The young sculptor whose work is included in this exhibition, Antoni Milkowski, has simply driven away the haunting images of mannerism, pictorialism and display art. He is content, for the time at least, with the classic colors associated with his material. He works primarily in steel, a permanent substance which will prevent his work from becoming merely a short-term happening. The scale and directness of his large pieces allow them to compete with, rather than inhabit, architecture, and keep them from falling into the cate­gory of more objects in a world of objects. He occasionally comes close to, but avoids the balancing acts which commonly load inferior works with structural uneasiness and psy­chological tensions. To a degree his work is programmatic, constructed from basic modular units, but their articulation saves them from static repetition. This work is as yet mono­lithic but suggests that it is sitting at the center, prepared to move with ease in whatever direction the artist desires to take it.

The fact that 20th-century art has reached the point where its underly­ing principles have become clearer does not mean we are in for a bout with academic art. The process is still at work. Despite the accepted limita­tion of means, and ends, it is clear from the work of such young artists as these that there is ample room for variety and individual responses to the challenge. Each has submitted his vision to the alembic and reduced it to its best essence. They prove that there is no “less” or “more” in art. Whatever it takes to do it, whether it is the seventeen syllables of the haiku or the twelve books of the Aeneid, is what it takes. A work of art cannot be subjected to quantitative analysis. It is not the time it takes to read it that counts, but the time it takes to forget it.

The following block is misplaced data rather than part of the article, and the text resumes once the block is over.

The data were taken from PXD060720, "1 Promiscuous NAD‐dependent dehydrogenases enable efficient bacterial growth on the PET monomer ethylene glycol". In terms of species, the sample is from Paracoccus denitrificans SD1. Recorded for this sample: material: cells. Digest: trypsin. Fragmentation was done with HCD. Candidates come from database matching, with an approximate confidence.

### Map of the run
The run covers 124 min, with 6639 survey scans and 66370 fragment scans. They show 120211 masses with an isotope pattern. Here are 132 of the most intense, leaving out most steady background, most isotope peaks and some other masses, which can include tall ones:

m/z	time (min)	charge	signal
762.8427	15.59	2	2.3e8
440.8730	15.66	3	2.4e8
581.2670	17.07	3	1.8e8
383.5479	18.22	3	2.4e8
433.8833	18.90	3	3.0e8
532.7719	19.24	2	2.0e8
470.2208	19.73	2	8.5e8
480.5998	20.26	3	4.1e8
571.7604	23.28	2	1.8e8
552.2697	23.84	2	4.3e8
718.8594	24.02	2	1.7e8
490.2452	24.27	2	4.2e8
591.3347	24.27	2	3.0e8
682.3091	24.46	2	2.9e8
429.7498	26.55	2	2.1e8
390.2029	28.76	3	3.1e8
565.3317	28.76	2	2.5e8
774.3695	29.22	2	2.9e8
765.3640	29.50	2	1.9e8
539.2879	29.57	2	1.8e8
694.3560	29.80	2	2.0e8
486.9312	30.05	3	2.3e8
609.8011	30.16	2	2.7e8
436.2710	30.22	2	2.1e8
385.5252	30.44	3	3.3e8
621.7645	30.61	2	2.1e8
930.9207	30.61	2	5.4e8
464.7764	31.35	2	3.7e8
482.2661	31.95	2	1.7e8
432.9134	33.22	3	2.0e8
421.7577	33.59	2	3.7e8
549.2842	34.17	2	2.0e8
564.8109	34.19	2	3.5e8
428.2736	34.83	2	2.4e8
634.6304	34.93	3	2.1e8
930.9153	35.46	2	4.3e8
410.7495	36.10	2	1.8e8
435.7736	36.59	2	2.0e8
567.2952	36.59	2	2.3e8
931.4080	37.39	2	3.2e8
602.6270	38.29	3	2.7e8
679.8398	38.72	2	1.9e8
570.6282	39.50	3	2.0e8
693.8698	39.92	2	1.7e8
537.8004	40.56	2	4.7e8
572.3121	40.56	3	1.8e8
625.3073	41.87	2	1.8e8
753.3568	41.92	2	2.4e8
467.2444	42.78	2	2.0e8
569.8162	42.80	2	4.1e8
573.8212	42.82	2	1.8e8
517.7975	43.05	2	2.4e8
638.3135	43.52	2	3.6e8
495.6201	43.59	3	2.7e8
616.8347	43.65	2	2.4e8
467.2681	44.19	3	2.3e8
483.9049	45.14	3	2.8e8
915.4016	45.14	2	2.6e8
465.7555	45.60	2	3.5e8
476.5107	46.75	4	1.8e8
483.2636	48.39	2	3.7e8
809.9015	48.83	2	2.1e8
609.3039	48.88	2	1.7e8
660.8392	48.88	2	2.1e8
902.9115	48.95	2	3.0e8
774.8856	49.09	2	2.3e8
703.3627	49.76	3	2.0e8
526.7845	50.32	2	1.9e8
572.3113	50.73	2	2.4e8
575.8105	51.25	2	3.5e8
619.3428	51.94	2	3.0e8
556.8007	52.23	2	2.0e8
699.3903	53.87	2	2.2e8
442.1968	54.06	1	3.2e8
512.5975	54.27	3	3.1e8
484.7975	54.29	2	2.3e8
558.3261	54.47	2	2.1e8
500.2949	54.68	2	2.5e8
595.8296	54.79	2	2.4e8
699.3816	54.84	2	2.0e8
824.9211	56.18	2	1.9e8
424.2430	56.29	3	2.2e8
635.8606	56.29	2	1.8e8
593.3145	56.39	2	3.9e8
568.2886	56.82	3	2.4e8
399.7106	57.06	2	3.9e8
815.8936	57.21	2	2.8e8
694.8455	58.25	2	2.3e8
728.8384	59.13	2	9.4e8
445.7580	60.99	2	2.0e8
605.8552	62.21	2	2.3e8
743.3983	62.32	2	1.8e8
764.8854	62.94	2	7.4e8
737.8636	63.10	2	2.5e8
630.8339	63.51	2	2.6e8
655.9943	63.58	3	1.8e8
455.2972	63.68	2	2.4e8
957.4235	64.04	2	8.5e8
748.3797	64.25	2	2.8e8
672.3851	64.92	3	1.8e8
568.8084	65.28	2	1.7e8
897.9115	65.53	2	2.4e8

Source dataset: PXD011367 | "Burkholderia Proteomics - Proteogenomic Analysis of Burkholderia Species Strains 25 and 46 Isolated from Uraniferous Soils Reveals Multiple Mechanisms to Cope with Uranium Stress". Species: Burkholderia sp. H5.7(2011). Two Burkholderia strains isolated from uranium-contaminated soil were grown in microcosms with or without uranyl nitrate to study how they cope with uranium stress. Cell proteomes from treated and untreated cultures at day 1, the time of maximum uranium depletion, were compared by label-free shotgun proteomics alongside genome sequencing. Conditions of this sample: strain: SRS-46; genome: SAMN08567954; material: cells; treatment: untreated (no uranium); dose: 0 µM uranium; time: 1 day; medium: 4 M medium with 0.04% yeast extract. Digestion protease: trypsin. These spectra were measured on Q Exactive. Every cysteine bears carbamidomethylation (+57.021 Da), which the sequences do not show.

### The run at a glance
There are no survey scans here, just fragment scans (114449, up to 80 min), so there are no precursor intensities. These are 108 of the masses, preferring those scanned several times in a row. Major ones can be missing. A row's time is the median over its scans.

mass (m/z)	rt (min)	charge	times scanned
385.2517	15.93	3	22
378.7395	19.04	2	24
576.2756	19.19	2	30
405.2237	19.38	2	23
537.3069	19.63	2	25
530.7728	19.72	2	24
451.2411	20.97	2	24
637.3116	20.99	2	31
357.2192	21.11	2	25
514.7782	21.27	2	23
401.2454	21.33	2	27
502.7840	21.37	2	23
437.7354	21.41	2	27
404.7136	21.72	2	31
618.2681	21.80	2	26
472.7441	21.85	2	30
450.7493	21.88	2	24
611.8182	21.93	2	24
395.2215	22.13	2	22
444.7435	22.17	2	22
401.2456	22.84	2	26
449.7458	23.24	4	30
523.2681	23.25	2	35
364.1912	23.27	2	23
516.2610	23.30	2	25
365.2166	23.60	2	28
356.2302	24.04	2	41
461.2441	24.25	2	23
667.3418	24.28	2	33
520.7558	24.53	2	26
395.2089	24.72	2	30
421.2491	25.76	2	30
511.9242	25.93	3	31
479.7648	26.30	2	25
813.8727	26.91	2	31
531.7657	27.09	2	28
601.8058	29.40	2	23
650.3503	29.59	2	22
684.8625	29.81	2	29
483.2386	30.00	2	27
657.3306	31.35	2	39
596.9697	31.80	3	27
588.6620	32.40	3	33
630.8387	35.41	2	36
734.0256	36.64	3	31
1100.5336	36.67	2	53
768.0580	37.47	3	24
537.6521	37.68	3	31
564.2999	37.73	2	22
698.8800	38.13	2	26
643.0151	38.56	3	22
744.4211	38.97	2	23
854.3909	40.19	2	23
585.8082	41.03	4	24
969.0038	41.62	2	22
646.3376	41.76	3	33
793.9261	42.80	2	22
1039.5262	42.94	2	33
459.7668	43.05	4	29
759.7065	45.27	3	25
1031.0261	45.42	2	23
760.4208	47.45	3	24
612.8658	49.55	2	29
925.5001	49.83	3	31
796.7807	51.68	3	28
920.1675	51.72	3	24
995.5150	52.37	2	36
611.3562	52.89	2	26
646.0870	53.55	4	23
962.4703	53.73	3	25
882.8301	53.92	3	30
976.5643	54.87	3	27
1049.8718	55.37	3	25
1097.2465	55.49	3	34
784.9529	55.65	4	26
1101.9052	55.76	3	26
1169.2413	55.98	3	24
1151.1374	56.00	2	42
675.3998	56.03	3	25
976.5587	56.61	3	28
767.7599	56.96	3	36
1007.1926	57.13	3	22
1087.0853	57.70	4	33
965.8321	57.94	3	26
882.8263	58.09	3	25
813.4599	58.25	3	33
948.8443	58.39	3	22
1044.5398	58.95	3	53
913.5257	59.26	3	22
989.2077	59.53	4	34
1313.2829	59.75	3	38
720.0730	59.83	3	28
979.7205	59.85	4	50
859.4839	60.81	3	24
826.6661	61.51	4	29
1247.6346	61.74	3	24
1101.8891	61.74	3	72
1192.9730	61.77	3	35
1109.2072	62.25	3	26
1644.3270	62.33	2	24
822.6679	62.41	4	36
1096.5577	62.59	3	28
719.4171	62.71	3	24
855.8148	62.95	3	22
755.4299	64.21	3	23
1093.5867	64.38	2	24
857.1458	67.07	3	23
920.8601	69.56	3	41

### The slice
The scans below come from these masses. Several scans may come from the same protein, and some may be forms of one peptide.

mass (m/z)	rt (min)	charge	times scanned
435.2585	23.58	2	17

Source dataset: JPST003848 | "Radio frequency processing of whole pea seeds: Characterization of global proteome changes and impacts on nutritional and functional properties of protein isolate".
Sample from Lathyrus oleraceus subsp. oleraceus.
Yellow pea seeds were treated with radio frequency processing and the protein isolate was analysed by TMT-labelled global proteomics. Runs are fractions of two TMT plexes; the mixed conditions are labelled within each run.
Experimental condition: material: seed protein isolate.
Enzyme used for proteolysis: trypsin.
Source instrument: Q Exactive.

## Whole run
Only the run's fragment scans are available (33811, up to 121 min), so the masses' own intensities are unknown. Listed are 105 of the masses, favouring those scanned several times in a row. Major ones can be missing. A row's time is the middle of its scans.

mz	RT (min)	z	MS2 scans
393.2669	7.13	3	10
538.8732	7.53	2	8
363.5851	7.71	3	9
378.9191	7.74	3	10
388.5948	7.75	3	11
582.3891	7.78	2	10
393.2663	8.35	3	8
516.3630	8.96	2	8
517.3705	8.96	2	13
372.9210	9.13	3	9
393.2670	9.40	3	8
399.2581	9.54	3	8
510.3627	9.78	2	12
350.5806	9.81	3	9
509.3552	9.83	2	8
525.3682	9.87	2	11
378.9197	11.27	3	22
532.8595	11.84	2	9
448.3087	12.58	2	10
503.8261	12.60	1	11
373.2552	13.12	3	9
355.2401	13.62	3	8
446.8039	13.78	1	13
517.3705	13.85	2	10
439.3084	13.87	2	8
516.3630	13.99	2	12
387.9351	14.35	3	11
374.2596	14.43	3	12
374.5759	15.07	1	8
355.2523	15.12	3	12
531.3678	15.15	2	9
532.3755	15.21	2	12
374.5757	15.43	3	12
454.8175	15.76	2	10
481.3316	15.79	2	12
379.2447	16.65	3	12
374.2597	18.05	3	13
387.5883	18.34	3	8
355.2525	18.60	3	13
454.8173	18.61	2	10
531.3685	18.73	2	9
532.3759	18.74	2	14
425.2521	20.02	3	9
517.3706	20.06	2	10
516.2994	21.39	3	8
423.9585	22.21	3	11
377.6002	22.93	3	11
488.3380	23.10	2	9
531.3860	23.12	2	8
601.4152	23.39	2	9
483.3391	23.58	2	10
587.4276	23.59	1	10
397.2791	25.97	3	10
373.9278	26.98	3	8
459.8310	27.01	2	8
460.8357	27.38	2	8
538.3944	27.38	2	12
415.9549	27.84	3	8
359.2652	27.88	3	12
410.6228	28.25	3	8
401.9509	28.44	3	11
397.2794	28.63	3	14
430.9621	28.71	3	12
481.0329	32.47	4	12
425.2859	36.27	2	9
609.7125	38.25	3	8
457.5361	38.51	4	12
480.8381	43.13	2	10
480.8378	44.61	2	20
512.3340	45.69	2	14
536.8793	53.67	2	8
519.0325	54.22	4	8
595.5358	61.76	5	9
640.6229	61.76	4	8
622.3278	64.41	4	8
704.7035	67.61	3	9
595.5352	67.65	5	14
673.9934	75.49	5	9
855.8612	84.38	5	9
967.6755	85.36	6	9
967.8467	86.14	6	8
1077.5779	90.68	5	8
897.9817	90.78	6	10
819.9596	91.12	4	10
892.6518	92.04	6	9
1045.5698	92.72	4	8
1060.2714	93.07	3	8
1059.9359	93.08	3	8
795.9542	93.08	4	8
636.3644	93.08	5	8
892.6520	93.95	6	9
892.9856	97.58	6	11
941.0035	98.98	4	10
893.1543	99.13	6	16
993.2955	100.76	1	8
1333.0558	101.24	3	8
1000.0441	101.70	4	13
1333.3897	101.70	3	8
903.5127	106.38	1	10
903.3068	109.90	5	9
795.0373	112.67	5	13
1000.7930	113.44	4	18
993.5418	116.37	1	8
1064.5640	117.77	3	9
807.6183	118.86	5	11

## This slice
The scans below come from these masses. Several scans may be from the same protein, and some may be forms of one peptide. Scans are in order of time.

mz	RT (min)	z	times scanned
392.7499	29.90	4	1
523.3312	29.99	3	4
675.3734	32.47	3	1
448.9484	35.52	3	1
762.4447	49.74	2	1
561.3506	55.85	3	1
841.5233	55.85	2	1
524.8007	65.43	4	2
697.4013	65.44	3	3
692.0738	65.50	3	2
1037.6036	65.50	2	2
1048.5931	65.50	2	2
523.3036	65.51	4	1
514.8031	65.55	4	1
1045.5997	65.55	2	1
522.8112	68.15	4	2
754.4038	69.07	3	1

––E.C. Goossen